THE BLACKBOARD LEARNING SYSTEM
Peter Bradford1, Margaret Porciello, Nancy Balkon, Debra Backus
United University Professions*, Albany NY 12212-5143
To whom correspondence should be addressed: 102 Farber Hall, State University of New York at
Buffalo, Buffalo, NY 14214-3000, firstname.lastname@example.org
*Ideas and opinions expressed in this article are those of the authors and do not represent official
positions of the United University Professions or its associates.
This work has been published in The Journal of Educational Technology Systems 35:301-314, 2007.
Permission has been received for its appearance at the UUP Research Working Papers.
Blackboard Inc. provides powerful and easy-to-use systems for educational instruction,
communication, and assessment. In the last three years, Blackboard Inc. has marketed two major
product lines: the Blackboard Commerce Suite and the Blackboard Academic Suite. The core of the
Academic suite is the Blackboard Learning System, the course management system for classroom
and online educational assistance. Other course management systems and learning management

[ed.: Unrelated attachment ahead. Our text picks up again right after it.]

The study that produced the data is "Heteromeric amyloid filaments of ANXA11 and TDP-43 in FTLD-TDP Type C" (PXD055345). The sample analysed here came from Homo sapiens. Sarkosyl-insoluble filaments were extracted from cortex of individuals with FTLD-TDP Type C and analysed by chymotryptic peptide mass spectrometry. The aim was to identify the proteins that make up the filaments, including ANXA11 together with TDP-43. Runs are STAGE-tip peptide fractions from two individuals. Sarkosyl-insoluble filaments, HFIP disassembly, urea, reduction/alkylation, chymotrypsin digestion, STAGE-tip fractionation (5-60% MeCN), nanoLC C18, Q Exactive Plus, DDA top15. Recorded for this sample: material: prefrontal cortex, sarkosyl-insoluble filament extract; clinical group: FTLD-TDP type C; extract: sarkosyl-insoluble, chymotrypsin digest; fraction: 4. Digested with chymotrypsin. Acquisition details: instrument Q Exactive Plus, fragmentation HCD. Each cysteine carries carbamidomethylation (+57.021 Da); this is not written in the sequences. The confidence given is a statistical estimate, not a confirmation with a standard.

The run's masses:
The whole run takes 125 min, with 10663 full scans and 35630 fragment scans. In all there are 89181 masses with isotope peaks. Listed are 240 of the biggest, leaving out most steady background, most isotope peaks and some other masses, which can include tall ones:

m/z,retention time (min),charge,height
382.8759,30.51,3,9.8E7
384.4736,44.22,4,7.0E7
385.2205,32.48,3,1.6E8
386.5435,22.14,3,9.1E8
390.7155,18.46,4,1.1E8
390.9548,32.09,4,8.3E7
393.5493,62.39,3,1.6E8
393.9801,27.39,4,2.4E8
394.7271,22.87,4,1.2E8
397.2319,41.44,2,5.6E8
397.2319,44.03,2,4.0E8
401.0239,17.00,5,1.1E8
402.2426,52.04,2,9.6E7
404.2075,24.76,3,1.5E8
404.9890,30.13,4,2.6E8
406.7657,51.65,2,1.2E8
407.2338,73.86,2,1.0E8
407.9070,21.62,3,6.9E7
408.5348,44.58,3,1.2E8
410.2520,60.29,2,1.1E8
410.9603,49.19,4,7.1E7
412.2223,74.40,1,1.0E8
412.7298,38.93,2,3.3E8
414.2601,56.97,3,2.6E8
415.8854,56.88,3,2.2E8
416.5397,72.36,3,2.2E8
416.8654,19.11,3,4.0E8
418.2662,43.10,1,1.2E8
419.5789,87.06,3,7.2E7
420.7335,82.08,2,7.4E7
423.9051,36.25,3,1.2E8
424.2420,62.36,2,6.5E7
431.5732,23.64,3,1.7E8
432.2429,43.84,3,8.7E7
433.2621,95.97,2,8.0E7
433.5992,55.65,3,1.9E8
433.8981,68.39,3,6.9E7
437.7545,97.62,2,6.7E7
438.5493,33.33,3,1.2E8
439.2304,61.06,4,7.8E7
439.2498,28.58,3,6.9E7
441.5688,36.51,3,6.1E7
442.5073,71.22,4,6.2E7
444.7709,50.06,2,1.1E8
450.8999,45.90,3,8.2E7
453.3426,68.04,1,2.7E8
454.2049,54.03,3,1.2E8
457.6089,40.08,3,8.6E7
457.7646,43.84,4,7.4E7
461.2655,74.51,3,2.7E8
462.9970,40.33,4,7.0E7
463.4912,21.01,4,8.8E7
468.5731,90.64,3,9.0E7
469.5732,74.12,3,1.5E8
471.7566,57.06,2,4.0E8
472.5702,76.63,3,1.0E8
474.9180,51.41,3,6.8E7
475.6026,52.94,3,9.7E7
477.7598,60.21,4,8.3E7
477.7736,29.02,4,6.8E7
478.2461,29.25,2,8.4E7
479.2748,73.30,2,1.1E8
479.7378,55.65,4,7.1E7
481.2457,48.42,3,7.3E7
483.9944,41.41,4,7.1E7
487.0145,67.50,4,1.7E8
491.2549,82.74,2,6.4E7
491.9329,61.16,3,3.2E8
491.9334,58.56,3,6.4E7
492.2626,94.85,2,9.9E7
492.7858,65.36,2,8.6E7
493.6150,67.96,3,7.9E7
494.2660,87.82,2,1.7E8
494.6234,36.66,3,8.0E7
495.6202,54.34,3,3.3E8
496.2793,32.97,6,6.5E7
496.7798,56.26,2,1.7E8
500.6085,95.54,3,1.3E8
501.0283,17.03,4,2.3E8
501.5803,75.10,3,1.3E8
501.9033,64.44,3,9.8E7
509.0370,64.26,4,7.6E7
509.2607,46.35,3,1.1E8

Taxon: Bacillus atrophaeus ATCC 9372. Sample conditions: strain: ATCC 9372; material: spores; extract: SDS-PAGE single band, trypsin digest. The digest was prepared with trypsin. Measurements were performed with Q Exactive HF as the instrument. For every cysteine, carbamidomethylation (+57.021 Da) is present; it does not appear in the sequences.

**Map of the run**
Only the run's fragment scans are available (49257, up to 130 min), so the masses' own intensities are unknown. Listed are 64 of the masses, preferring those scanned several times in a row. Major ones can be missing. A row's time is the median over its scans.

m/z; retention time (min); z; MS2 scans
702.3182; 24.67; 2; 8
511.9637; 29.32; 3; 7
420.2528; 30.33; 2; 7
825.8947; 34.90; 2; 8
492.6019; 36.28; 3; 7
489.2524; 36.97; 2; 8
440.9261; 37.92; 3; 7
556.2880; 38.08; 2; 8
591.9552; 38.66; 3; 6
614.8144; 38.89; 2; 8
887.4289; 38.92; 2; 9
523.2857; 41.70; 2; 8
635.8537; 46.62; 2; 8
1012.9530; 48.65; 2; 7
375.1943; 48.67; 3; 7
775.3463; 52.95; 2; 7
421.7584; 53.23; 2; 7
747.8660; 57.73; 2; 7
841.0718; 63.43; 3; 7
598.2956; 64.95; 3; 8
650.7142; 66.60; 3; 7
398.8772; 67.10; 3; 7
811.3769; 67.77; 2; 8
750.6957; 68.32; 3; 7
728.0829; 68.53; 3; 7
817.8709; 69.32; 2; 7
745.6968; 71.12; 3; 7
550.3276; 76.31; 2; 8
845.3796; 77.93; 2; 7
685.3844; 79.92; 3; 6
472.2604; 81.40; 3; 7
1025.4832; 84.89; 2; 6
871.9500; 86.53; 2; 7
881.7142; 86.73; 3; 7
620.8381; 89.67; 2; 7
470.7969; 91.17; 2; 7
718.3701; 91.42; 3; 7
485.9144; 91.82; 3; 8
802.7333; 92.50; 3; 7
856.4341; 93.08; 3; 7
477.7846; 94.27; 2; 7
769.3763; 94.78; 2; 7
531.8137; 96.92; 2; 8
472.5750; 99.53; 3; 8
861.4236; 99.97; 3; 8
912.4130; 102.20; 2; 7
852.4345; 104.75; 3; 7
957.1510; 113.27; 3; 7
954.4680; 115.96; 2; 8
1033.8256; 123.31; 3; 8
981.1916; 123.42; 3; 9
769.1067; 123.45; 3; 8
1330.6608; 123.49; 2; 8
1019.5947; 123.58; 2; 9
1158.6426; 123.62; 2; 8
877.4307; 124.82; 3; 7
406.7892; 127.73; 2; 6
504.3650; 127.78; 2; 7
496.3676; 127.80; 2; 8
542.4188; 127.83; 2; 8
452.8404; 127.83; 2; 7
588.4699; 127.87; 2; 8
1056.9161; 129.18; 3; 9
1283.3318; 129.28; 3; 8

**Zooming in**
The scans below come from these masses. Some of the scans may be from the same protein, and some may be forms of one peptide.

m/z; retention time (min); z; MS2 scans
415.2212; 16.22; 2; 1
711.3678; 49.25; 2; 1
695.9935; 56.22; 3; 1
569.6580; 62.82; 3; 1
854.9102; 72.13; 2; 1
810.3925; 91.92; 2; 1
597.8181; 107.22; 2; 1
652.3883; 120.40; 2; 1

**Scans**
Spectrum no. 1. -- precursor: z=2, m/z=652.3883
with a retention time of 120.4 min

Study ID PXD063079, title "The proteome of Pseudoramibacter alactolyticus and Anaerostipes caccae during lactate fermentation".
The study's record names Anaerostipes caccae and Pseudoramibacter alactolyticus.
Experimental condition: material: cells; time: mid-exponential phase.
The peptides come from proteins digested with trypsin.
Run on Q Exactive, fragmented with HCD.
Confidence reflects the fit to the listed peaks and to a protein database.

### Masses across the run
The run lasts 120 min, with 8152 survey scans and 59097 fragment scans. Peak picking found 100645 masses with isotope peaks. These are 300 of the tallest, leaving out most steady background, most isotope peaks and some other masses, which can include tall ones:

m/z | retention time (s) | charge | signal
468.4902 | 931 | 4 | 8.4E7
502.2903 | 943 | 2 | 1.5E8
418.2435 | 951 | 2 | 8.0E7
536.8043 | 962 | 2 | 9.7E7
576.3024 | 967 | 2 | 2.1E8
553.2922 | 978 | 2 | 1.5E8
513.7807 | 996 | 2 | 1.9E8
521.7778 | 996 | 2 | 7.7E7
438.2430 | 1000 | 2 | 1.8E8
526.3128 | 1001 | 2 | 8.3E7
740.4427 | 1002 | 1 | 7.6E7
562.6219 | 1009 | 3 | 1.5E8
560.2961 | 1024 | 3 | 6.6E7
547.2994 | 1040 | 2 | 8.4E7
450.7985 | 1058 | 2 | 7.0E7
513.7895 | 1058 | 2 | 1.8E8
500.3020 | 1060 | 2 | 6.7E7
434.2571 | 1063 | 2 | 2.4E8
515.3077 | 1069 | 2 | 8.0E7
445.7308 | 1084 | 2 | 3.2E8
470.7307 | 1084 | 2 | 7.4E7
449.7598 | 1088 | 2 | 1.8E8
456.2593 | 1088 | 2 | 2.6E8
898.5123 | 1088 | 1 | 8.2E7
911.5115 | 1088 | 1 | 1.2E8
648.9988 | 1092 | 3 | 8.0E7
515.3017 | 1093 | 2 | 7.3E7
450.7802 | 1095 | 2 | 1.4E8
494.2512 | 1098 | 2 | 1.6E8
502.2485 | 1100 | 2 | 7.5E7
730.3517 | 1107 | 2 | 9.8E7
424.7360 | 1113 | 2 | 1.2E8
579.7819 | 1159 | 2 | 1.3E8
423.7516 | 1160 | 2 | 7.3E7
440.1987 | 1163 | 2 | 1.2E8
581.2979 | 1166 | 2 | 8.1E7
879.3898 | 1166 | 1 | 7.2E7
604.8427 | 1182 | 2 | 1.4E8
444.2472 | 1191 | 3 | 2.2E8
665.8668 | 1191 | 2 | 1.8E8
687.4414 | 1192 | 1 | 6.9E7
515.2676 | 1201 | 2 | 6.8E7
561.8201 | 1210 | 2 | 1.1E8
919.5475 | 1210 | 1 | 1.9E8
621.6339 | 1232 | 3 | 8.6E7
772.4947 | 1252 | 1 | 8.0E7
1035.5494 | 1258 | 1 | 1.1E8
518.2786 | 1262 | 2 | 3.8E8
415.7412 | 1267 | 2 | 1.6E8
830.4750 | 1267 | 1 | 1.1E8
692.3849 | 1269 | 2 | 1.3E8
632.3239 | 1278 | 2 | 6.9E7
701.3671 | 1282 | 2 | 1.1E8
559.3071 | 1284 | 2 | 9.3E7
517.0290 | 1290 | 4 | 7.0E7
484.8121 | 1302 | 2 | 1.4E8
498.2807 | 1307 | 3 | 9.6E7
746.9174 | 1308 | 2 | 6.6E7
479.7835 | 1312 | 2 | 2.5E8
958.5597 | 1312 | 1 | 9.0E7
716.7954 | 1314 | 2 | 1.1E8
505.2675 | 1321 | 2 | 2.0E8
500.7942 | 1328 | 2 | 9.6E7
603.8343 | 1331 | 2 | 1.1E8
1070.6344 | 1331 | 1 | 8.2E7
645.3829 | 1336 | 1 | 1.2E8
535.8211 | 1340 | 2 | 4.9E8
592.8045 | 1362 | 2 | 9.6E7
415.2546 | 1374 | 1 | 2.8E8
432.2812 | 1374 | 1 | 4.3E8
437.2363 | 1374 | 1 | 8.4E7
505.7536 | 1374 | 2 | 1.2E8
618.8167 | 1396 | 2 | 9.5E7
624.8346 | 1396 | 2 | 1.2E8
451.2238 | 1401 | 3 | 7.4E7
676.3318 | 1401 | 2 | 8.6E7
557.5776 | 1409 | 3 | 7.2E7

systems exist, including Angel/LMS, eCollege, GNU General Public License/Linux, and
LearningSpace, as well as open-source learning systems such as The Sakai Project, Open Source
Portfolio Initiative, Moodle, and uPortal. Despite the drive towards new portal commodities, the
Blackboard Learning System has become the dominant e-learning software company. Is this
necessarily good for higher educational learning? Members of the United University Professions
Technology Issues Committee debate the issue as well as present specific applications of the
Blackboard Learning System in distance learning, hybrid courses, and as didactic supplements to
other electronic environment enhancement systems.
A brief history of Blackboard. Blackboard LLC was founded in 1997 by two education advisors,
Matthew Pittinsky and Michael Chasen, as a consulting firm to provide technical standards for online
learning applications. Blackboard LLC was contracted to the IMS Global Learning Consortium, a
worldwide non-profit organization within the National Learning Infrastructure Initiative of Educause.
Blackboard’s vision was to provide a user-friendly means by which college professors could put